Daughter, an animated film directed by Daria Kashcheeva, a student at the Prague Film and TV School, has won the prestigious Student Academy Award, bringing the award back to Czechia for the first time since 1989. Jan Svěrák was the first ever Czech director to win it thirty years ago for his graduation film Oil Gobblers. The official award ceremony will take place on 17th October.
A thrilling and somewhat dark drama about a small girl and her complicated relationship with her father captured by a unique visual style and engaging direction: all this and more describes the puppet film Daughter directed by Daria Kashcheeva, which has made it through to the final stage of the renowned Student Academy Awards. The competition is run by the US Academy of Motion Picture Arts and Sciences, which is the same institution that organises the regular Academy Awards, hence the nickname “Student Oscars”.
Being nominated for this most prestigious student film award is a success in itself. Only two other films made it through to the “International Film Schools – Animation” category – one from France and one from Germany.
There was another film by a FAMU student, The Kite by Martin Smatana, which reached the semi-final together with Kashcheeva’s Daughter, although it did not make the list of finalists. The winners of the most prestigious film awards in the world will be announced in mid-October.
Film for the entrance exams
Daria Kashcheeva wrote the storyline for Daughter five years ago as part of her entrance exams to FAMU. The story then gathered dust for quite a long time before Kashcheeva returned to it at the end of her second year. “I spent about six months developing the script and the storyboard. Creating the set and puppets took four months of very intense work and another intense four months of 12-hour shifts went into the animation. The final postproduction took about three months,” says Kashcheeva when giving an overview of the creative process.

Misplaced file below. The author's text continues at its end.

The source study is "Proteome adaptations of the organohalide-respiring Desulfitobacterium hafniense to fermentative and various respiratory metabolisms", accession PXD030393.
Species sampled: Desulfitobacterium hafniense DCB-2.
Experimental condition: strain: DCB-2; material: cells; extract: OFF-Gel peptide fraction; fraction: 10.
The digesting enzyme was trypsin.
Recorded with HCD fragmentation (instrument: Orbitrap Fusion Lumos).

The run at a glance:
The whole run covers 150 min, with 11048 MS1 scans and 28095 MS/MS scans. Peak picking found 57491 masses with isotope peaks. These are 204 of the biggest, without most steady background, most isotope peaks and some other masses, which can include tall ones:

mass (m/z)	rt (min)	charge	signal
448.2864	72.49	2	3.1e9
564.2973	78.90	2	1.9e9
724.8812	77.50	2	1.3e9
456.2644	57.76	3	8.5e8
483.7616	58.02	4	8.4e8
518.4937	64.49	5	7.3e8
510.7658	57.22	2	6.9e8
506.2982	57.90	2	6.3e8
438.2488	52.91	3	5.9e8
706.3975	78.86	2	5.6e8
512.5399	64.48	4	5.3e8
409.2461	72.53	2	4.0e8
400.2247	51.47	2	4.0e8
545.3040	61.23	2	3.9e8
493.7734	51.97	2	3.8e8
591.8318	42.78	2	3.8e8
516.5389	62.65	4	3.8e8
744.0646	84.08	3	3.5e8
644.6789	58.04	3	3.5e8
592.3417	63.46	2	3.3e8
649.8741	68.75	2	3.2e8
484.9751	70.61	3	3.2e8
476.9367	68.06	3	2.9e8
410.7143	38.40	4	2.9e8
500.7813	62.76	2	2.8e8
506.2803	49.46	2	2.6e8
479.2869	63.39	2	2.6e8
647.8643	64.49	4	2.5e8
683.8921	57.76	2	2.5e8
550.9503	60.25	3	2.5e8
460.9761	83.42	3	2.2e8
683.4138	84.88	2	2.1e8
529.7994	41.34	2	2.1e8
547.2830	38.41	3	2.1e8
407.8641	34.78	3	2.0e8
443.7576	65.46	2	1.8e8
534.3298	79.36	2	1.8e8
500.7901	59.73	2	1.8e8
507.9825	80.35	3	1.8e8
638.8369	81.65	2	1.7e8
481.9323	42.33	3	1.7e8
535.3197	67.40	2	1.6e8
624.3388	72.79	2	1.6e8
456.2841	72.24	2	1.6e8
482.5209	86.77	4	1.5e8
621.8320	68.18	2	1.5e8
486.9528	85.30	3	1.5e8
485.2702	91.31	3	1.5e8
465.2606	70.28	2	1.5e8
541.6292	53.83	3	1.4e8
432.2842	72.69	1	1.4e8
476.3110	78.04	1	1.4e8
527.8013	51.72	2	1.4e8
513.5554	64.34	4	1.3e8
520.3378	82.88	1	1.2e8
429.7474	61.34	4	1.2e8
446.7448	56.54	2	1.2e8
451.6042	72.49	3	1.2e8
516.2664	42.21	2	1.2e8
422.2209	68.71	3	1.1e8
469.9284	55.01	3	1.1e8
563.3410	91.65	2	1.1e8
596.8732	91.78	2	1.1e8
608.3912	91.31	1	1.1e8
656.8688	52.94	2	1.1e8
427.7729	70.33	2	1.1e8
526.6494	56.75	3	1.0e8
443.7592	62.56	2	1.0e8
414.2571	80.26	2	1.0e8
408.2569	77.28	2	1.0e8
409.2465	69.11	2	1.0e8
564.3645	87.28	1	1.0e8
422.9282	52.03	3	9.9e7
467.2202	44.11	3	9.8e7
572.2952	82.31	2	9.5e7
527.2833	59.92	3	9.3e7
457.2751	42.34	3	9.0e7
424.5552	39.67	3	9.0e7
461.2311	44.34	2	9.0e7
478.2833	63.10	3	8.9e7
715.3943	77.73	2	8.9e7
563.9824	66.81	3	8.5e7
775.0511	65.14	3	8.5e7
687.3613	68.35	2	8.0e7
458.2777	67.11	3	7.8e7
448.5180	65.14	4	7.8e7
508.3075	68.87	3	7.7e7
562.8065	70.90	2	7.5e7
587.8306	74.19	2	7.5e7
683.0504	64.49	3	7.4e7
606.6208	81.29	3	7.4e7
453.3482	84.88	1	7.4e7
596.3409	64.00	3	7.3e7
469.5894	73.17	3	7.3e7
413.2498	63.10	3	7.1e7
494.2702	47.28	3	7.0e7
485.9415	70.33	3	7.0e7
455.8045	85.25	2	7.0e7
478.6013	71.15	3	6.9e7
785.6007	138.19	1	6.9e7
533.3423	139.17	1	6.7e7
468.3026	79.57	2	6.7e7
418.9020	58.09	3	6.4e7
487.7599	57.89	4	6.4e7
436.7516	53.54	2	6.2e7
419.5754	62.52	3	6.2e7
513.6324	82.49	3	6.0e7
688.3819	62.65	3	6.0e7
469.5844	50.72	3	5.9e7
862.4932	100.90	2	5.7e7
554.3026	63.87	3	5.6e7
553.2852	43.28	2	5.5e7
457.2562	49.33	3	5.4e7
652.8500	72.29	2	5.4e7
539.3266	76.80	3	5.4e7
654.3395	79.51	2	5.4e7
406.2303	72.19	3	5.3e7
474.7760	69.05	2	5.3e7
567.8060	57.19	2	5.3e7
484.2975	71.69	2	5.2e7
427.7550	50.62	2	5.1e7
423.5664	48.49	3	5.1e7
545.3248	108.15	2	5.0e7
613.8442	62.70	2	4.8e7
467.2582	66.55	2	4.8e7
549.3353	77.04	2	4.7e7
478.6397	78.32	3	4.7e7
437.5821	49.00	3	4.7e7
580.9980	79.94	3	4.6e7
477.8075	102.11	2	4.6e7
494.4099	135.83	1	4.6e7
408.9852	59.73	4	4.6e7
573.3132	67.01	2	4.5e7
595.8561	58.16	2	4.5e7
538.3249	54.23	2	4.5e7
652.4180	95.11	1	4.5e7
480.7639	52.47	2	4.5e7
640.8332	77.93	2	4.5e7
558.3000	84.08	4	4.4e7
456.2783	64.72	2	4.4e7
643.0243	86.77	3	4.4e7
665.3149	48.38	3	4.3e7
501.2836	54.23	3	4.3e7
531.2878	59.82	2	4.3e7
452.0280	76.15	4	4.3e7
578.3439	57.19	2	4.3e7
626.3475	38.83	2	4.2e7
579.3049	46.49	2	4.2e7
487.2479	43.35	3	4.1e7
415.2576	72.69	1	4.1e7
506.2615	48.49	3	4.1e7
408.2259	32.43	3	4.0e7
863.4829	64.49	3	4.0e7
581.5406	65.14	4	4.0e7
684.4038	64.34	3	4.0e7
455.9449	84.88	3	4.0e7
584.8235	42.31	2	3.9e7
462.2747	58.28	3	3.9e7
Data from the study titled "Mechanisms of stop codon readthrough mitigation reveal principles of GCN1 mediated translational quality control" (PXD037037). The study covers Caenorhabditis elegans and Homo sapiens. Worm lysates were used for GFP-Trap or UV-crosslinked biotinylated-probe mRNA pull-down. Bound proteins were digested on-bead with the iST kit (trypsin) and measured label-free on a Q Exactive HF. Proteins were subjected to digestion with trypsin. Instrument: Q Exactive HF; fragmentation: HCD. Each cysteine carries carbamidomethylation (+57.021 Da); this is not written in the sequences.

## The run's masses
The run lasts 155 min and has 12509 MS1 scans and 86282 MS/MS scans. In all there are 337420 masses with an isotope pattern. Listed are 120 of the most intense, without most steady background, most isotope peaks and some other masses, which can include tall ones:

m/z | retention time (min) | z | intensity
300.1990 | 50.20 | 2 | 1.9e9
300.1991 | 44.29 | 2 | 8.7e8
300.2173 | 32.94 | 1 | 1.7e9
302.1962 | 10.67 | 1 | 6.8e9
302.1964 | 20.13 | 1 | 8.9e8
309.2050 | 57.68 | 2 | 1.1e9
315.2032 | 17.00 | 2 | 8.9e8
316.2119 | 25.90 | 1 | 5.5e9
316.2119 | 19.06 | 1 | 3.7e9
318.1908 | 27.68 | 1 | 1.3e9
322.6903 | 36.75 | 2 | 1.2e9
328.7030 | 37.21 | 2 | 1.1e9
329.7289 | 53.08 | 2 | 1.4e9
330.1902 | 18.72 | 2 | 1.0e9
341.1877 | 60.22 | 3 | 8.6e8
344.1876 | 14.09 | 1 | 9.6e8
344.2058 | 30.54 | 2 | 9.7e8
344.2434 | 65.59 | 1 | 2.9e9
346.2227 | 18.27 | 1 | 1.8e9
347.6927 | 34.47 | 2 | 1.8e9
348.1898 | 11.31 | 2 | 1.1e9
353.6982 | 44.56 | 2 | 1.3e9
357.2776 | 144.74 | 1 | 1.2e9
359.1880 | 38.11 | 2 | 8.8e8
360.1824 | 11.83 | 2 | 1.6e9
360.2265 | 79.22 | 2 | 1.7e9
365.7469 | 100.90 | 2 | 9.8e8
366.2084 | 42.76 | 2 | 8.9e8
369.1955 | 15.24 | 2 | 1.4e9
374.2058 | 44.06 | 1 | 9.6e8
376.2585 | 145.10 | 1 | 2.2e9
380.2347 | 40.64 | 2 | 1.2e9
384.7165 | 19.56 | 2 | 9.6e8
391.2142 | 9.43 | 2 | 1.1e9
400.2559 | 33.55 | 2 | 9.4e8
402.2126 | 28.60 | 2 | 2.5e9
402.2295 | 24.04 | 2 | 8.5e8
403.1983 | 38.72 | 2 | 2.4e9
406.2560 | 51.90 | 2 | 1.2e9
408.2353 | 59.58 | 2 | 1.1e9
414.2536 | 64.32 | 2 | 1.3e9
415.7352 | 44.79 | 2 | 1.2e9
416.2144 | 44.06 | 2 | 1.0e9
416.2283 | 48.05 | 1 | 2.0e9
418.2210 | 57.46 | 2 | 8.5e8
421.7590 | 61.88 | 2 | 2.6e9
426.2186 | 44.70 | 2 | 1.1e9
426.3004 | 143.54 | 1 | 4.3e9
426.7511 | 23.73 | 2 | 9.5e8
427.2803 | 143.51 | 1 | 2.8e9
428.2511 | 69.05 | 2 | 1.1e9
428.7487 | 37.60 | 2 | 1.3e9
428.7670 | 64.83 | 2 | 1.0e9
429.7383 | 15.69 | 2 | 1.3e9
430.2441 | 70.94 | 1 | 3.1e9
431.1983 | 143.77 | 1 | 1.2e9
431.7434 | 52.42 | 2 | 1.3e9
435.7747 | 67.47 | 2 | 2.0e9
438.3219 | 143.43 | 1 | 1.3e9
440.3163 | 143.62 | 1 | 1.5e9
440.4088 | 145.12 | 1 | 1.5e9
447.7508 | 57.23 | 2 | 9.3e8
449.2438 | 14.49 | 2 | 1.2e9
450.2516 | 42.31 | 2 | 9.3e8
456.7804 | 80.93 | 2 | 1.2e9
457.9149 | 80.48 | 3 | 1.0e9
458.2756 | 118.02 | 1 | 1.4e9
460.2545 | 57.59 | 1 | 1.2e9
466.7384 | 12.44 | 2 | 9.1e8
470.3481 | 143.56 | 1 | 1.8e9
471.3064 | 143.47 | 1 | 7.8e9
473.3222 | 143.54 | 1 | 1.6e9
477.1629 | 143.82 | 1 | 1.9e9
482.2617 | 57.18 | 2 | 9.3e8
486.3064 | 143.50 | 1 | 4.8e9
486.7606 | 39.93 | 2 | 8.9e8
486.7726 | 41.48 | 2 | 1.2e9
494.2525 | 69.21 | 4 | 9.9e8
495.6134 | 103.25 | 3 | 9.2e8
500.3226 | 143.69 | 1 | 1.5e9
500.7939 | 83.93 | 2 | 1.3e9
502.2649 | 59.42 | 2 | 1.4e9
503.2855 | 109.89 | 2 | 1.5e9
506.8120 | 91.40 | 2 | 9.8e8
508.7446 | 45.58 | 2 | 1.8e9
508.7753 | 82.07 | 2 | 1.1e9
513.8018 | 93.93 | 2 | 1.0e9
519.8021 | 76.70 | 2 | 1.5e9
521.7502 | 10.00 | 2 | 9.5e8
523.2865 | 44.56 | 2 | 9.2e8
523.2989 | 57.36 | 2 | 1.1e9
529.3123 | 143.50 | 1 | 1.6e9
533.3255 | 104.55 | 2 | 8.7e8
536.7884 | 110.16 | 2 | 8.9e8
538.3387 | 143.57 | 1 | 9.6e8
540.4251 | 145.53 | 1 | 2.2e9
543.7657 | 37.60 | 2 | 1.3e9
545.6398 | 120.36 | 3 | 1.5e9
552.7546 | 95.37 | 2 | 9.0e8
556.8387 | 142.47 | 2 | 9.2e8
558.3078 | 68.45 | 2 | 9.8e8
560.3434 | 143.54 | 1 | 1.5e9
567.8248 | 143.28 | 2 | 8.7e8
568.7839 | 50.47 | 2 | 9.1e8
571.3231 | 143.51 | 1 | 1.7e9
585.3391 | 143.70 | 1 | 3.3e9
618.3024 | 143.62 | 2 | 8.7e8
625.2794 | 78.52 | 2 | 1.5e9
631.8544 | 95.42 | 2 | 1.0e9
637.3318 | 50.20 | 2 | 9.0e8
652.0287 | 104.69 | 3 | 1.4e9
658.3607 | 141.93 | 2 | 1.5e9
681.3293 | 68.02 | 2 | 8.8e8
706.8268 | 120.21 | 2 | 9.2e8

Daria Kashcheeva comes from Tajikistan. When she was four, her family was forced to flee the civil war that broke out after the fall of the USSR. They moved to a small town in Russia, which she later left to study and work in Moscow and then moved to the Czech Republic with her husband.
“The inspiration for Daughter came from my own childhood and my memories of my relationship with my parents. Before I finally arrived at the topic of the relationship between a child and her parents, I spent a lot of time trying to develop another topic. I tried to write a lot and make up funny or unrealistic stories, but it just didn’t work and I became very frustrated,” says Kashcheeva.
Her puppet drama has a unique visual style and dynamic moving camera, which is very difficult to achieve when creating a puppet film. Kashcheeva already has a storyline for her next film, which will be her final project for her master’s studies at FAMU. Once again, she does not take the easy option. “I’d like to have live actors in the movie and combine live-action, pixilation (editor’s note – a technique where live actors are used as subjects in an animated film), puppet and object animation,” she says.